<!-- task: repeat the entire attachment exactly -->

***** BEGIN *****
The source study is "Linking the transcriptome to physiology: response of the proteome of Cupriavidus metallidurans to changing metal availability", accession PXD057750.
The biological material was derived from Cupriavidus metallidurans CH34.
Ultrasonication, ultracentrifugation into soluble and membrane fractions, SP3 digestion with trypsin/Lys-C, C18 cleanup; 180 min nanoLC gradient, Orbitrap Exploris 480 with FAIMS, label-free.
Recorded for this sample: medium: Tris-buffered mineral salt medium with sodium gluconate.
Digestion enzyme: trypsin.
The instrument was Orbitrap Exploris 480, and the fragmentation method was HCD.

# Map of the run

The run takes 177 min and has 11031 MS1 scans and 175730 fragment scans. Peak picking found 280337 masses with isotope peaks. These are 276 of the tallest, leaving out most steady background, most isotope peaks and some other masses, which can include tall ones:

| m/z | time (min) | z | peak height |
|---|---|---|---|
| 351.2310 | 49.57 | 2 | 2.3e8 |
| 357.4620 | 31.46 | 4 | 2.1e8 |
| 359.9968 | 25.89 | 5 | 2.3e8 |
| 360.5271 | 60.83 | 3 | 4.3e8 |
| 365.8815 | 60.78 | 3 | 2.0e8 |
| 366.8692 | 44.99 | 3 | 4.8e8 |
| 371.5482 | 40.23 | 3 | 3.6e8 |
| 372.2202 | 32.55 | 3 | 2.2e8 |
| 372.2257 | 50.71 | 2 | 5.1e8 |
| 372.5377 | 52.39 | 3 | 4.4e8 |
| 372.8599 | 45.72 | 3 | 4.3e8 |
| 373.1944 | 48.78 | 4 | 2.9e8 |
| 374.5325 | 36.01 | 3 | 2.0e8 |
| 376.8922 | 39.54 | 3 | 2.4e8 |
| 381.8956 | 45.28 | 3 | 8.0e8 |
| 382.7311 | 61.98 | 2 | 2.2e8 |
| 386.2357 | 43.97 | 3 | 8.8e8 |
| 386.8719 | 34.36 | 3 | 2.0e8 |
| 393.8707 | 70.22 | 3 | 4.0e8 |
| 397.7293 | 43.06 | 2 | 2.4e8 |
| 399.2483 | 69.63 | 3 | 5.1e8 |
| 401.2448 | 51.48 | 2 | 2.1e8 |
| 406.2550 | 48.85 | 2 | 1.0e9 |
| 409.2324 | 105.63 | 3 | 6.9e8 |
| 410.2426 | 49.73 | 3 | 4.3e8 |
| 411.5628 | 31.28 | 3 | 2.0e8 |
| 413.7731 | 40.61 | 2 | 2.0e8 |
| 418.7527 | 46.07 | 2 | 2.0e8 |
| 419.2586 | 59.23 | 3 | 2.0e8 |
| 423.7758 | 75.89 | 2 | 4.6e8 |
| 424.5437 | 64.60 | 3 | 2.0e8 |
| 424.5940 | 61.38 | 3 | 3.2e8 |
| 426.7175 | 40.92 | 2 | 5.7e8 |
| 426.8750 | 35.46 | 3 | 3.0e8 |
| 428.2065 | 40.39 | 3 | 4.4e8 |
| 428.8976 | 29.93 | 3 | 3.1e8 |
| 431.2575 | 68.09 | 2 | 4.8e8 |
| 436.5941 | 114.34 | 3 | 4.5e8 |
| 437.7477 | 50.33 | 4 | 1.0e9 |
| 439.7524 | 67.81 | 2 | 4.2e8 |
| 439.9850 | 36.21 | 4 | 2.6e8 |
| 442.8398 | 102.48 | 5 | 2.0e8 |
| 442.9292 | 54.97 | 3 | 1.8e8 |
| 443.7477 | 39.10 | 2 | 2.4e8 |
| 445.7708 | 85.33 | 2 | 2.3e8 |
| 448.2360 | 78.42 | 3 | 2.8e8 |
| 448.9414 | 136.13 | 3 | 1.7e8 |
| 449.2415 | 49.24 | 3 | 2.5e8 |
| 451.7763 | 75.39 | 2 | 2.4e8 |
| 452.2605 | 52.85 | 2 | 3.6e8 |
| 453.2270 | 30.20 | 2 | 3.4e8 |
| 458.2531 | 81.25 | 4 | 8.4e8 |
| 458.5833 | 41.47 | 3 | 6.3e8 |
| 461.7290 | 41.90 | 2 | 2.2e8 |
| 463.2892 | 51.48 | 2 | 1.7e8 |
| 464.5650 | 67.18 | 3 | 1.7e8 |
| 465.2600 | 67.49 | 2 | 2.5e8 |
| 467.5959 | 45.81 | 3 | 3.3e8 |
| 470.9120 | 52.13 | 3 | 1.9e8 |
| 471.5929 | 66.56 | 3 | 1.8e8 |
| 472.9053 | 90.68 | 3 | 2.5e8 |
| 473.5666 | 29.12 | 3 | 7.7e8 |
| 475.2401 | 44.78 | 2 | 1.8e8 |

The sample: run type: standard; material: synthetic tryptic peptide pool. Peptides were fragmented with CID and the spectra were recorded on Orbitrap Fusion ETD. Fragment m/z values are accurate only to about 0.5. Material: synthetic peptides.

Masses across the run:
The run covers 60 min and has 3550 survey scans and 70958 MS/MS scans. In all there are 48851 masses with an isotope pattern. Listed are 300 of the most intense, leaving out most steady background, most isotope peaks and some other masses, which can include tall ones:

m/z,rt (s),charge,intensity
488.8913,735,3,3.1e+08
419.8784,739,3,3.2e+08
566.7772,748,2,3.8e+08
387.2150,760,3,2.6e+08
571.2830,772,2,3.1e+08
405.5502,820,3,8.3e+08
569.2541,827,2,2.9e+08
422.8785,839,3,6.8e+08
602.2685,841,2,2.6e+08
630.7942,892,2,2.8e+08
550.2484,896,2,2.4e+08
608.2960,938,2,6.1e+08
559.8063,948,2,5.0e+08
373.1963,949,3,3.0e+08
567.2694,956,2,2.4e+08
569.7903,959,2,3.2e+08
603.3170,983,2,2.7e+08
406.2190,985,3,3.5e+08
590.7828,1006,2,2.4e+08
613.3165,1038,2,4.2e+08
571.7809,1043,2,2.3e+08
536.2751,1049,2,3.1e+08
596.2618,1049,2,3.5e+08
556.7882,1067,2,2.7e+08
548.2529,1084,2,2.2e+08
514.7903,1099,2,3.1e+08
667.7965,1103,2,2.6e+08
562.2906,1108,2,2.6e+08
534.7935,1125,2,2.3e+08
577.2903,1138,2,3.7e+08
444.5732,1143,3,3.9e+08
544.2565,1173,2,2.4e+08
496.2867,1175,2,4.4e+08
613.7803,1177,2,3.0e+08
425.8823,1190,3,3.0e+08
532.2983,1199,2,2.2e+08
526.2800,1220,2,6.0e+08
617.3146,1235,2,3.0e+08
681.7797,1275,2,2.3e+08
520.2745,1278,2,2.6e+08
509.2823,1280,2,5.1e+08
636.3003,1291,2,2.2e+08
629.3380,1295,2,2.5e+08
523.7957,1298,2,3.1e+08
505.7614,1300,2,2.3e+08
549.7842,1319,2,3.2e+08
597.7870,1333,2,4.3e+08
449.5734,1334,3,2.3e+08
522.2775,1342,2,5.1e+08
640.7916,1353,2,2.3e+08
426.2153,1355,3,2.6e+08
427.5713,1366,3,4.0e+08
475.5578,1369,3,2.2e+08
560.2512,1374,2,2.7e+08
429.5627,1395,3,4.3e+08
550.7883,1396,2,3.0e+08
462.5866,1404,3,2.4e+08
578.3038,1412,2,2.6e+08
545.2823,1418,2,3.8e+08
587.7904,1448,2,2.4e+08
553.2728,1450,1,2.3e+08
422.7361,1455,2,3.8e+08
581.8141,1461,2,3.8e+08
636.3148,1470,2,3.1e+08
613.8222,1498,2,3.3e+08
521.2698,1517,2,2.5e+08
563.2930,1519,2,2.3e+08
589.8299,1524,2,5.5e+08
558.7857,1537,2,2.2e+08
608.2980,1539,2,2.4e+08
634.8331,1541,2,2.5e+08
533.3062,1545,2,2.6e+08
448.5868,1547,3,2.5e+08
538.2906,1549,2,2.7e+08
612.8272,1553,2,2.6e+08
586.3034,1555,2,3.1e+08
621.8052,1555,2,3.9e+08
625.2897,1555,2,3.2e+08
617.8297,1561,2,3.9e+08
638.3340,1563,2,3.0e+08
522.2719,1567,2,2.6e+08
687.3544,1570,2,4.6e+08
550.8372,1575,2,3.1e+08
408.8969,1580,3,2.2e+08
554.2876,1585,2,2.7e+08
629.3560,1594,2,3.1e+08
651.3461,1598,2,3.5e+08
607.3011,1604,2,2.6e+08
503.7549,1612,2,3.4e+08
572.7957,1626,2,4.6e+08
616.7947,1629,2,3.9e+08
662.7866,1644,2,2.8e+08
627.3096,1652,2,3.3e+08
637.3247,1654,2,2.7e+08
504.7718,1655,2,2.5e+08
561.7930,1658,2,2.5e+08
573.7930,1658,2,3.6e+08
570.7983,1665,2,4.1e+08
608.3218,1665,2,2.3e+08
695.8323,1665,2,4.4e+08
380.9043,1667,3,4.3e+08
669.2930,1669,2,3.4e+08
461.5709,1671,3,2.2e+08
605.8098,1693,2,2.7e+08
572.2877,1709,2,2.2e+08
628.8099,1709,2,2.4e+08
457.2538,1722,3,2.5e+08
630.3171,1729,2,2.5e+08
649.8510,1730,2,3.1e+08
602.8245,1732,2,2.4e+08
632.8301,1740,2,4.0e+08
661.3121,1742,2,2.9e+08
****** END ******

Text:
The source study is "Linking the transcriptome to physiology: response of the proteome of Cupriavidus metallidurans to changing metal availability", accession PXD057750.
The biological material was derived from Cupriavidus metallidurans CH34.
Ultrasonication, ultracentrifugation into soluble and membrane fractions, SP3 digestion with trypsin/Lys-C, C18 cleanup; 180 min nanoLC gradient, Orbitrap Exploris 480 with FAIMS, label-free.
Recorded for this sample: medium: Tris-buffered mineral salt medium with sodium gluconate.
Digestion enzyme: trypsin.
The instrument was Orbitrap Exploris 480, and the fragmentation method was HCD.

# Map of the run

The run takes 177 min and has 11031 MS1 scans and 175730 fragment scans. Peak picking found 280337 masses with isotope peaks. These are 276 of the tallest, leaving out most steady background, most isotope peaks and some other masses, which can include tall ones:

| m/z | time (min) | z | peak height |
|---|---|---|---|
| 351.2310 | 49.57 | 2 | 2.3e8 |
| 357.4620 | 31.46 | 4 | 2.1e8 |
| 359.9968 | 25.89 | 5 | 2.3e8 |
| 360.5271 | 60.83 | 3 | 4.3e8 |
| 365.8815 | 60.78 | 3 | 2.0e8 |
| 366.8692 | 44.99 | 3 | 4.8e8 |
| 371.5482 | 40.23 | 3 | 3.6e8 |
| 372.2202 | 32.55 | 3 | 2.2e8 |
| 372.2257 | 50.71 | 2 | 5.1e8 |
| 372.5377 | 52.39 | 3 | 4.4e8 |
| 372.8599 | 45.72 | 3 | 4.3e8 |
| 373.1944 | 48.78 | 4 | 2.9e8 |
| 374.5325 | 36.01 | 3 | 2.0e8 |
| 376.8922 | 39.54 | 3 | 2.4e8 |
| 381.8956 | 45.28 | 3 | 8.0e8 |
| 382.7311 | 61.98 | 2 | 2.2e8 |
| 386.2357 | 43.97 | 3 | 8.8e8 |
| 386.8719 | 34.36 | 3 | 2.0e8 |
| 393.8707 | 70.22 | 3 | 4.0e8 |
| 397.7293 | 43.06 | 2 | 2.4e8 |
| 399.2483 | 69.63 | 3 | 5.1e8 |
| 401.2448 | 51.48 | 2 | 2.1e8 |
| 406.2550 | 48.85 | 2 | 1.0e9 |
| 409.2324 | 105.63 | 3 | 6.9e8 |
| 410.2426 | 49.73 | 3 | 4.3e8 |
| 411.5628 | 31.28 | 3 | 2.0e8 |
| 413.7731 | 40.61 | 2 | 2.0e8 |
| 418.7527 | 46.07 | 2 | 2.0e8 |
| 419.2586 | 59.23 | 3 | 2.0e8 |
| 423.7758 | 75.89 | 2 | 4.6e8 |
| 424.5437 | 64.60 | 3 | 2.0e8 |
| 424.5940 | 61.38 | 3 | 3.2e8 |
| 426.7175 | 40.92 | 2 | 5.7e8 |
| 426.8750 | 35.46 | 3 | 3.0e8 |
| 428.2065 | 40.39 | 3 | 4.4e8 |
| 428.8976 | 29.93 | 3 | 3.1e8 |
| 431.2575 | 68.09 | 2 | 4.8e8 |
| 436.5941 | 114.34 | 3 | 4.5e8 |
| 437.7477 | 50.33 | 4 | 1.0e9 |
| 439.7524 | 67.81 | 2 | 4.2e8 |
| 439.9850 | 36.21 | 4 | 2.6e8 |
| 442.8398 | 102.48 | 5 | 2.0e8 |
| 442.9292 | 54.97 | 3 | 1.8e8 |
| 443.7477 | 39.10 | 2 | 2.4e8 |
| 445.7708 | 85.33 | 2 | 2.3e8 |
| 448.2360 | 78.42 | 3 | 2.8e8 |
| 448.9414 | 136.13 | 3 | 1.7e8 |
| 449.2415 | 49.24 | 3 | 2.5e8 |
| 451.7763 | 75.39 | 2 | 2.4e8 |
| 452.2605 | 52.85 | 2 | 3.6e8 |
| 453.2270 | 30.20 | 2 | 3.4e8 |
| 458.2531 | 81.25 | 4 | 8.4e8 |
| 458.5833 | 41.47 | 3 | 6.3e8 |
| 461.7290 | 41.90 | 2 | 2.2e8 |
| 463.2892 | 51.48 | 2 | 1.7e8 |
| 464.5650 | 67.18 | 3 | 1.7e8 |
| 465.2600 | 67.49 | 2 | 2.5e8 |
| 467.5959 | 45.81 | 3 | 3.3e8 |
| 470.9120 | 52.13 | 3 | 1.9e8 |
| 471.5929 | 66.56 | 3 | 1.8e8 |
| 472.9053 | 90.68 | 3 | 2.5e8 |
| 473.5666 | 29.12 | 3 | 7.7e8 |
| 475.2401 | 44.78 | 2 | 1.8e8 |

The sample: run type: standard; material: synthetic tryptic peptide pool. Peptides were fragmented with CID and the spectra were recorded on Orbitrap Fusion ETD. Fragment m/z values are accurate only to about 0.5. Material: synthetic peptides.

Masses across the run:
The run covers 60 min and has 3550 survey scans and 70958 MS/MS scans. In all there are 48851 masses with an isotope pattern. Listed are 300 of the most intense, leaving out most steady background, most isotope peaks and some other masses, which can include tall ones:

m/z,rt (s),charge,intensity
488.8913,735,3,3.1e+08
419.8784,739,3,3.2e+08
566.7772,748,2,3.8e+08
387.2150,760,3,2.6e+08
571.2830,772,2,3.1e+08
405.5502,820,3,8.3e+08
569.2541,827,2,2.9e+08
422.8785,839,3,6.8e+08
602.2685,841,2,2.6e+08
630.7942,892,2,2.8e+08
550.2484,896,2,2.4e+08
608.2960,938,2,6.1e+08
559.8063,948,2,5.0e+08
373.1963,949,3,3.0e+08
567.2694,956,2,2.4e+08
569.7903,959,2,3.2e+08
603.3170,983,2,2.7e+08
406.2190,985,3,3.5e+08
590.7828,1006,2,2.4e+08
613.3165,1038,2,4.2e+08
571.7809,1043,2,2.3e+08
536.2751,1049,2,3.1e+08
596.2618,1049,2,3.5e+08
556.7882,1067,2,2.7e+08
548.2529,1084,2,2.2e+08
514.7903,1099,2,3.1e+08
667.7965,1103,2,2.6e+08
562.2906,1108,2,2.6e+08
534.7935,1125,2,2.3e+08
577.2903,1138,2,3.7e+08
444.5732,1143,3,3.9e+08
544.2565,1173,2,2.4e+08
496.2867,1175,2,4.4e+08
613.7803,1177,2,3.0e+08
425.8823,1190,3,3.0e+08
532.2983,1199,2,2.2e+08
526.2800,1220,2,6.0e+08
617.3146,1235,2,3.0e+08
681.7797,1275,2,2.3e+08
520.2745,1278,2,2.6e+08
509.2823,1280,2,5.1e+08
636.3003,1291,2,2.2e+08
629.3380,1295,2,2.5e+08
523.7957,1298,2,3.1e+08
505.7614,1300,2,2.3e+08
549.7842,1319,2,3.2e+08
597.7870,1333,2,4.3e+08
449.5734,1334,3,2.3e+08
522.2775,1342,2,5.1e+08
640.7916,1353,2,2.3e+08
426.2153,1355,3,2.6e+08
427.5713,1366,3,4.0e+08
475.5578,1369,3,2.2e+08
560.2512,1374,2,2.7e+08
429.5627,1395,3,4.3e+08
550.7883,1396,2,3.0e+08
462.5866,1404,3,2.4e+08
578.3038,1412,2,2.6e+08
545.2823,1418,2,3.8e+08
587.7904,1448,2,2.4e+08
553.2728,1450,1,2.3e+08
422.7361,1455,2,3.8e+08
581.8141,1461,2,3.8e+08
636.3148,1470,2,3.1e+08
613.8222,1498,2,3.3e+08
521.2698,1517,2,2.5e+08
563.2930,1519,2,2.3e+08
589.8299,1524,2,5.5e+08
558.7857,1537,2,2.2e+08
608.2980,1539,2,2.4e+08
634.8331,1541,2,2.5e+08
533.3062,1545,2,2.6e+08
448.5868,1547,3,2.5e+08
538.2906,1549,2,2.7e+08
612.8272,1553,2,2.6e+08
586.3034,1555,2,3.1e+08
621.8052,1555,2,3.9e+08
625.2897,1555,2,3.2e+08
617.8297,1561,2,3.9e+08
638.3340,1563,2,3.0e+08
522.2719,1567,2,2.6e+08
687.3544,1570,2,4.6e+08
550.8372,1575,2,3.1e+08
408.8969,1580,3,2.2e+08
554.2876,1585,2,2.7e+08
629.3560,1594,2,3.1e+08
651.3461,1598,2,3.5e+08
607.3011,1604,2,2.6e+08
503.7549,1612,2,3.4e+08
572.7957,1626,2,4.6e+08
616.7947,1629,2,3.9e+08
662.7866,1644,2,2.8e+08
627.3096,1652,2,3.3e+08
637.3247,1654,2,2.7e+08
504.7718,1655,2,2.5e+08
561.7930,1658,2,2.5e+08
573.7930,1658,2,3.6e+08
570.7983,1665,2,4.1e+08
608.3218,1665,2,2.3e+08
695.8323,1665,2,4.4e+08
380.9043,1667,3,4.3e+08
669.2930,1669,2,3.4e+08
461.5709,1671,3,2.2e+08
605.8098,1693,2,2.7e+08
572.2877,1709,2,2.2e+08
628.8099,1709,2,2.4e+08
457.2538,1722,3,2.5e+08
630.3171,1729,2,2.5e+08
649.8510,1730,2,3.1e+08
602.8245,1732,2,2.4e+08
632.8301,1740,2,4.0e+08
661.3121,1742,2,2.9e+08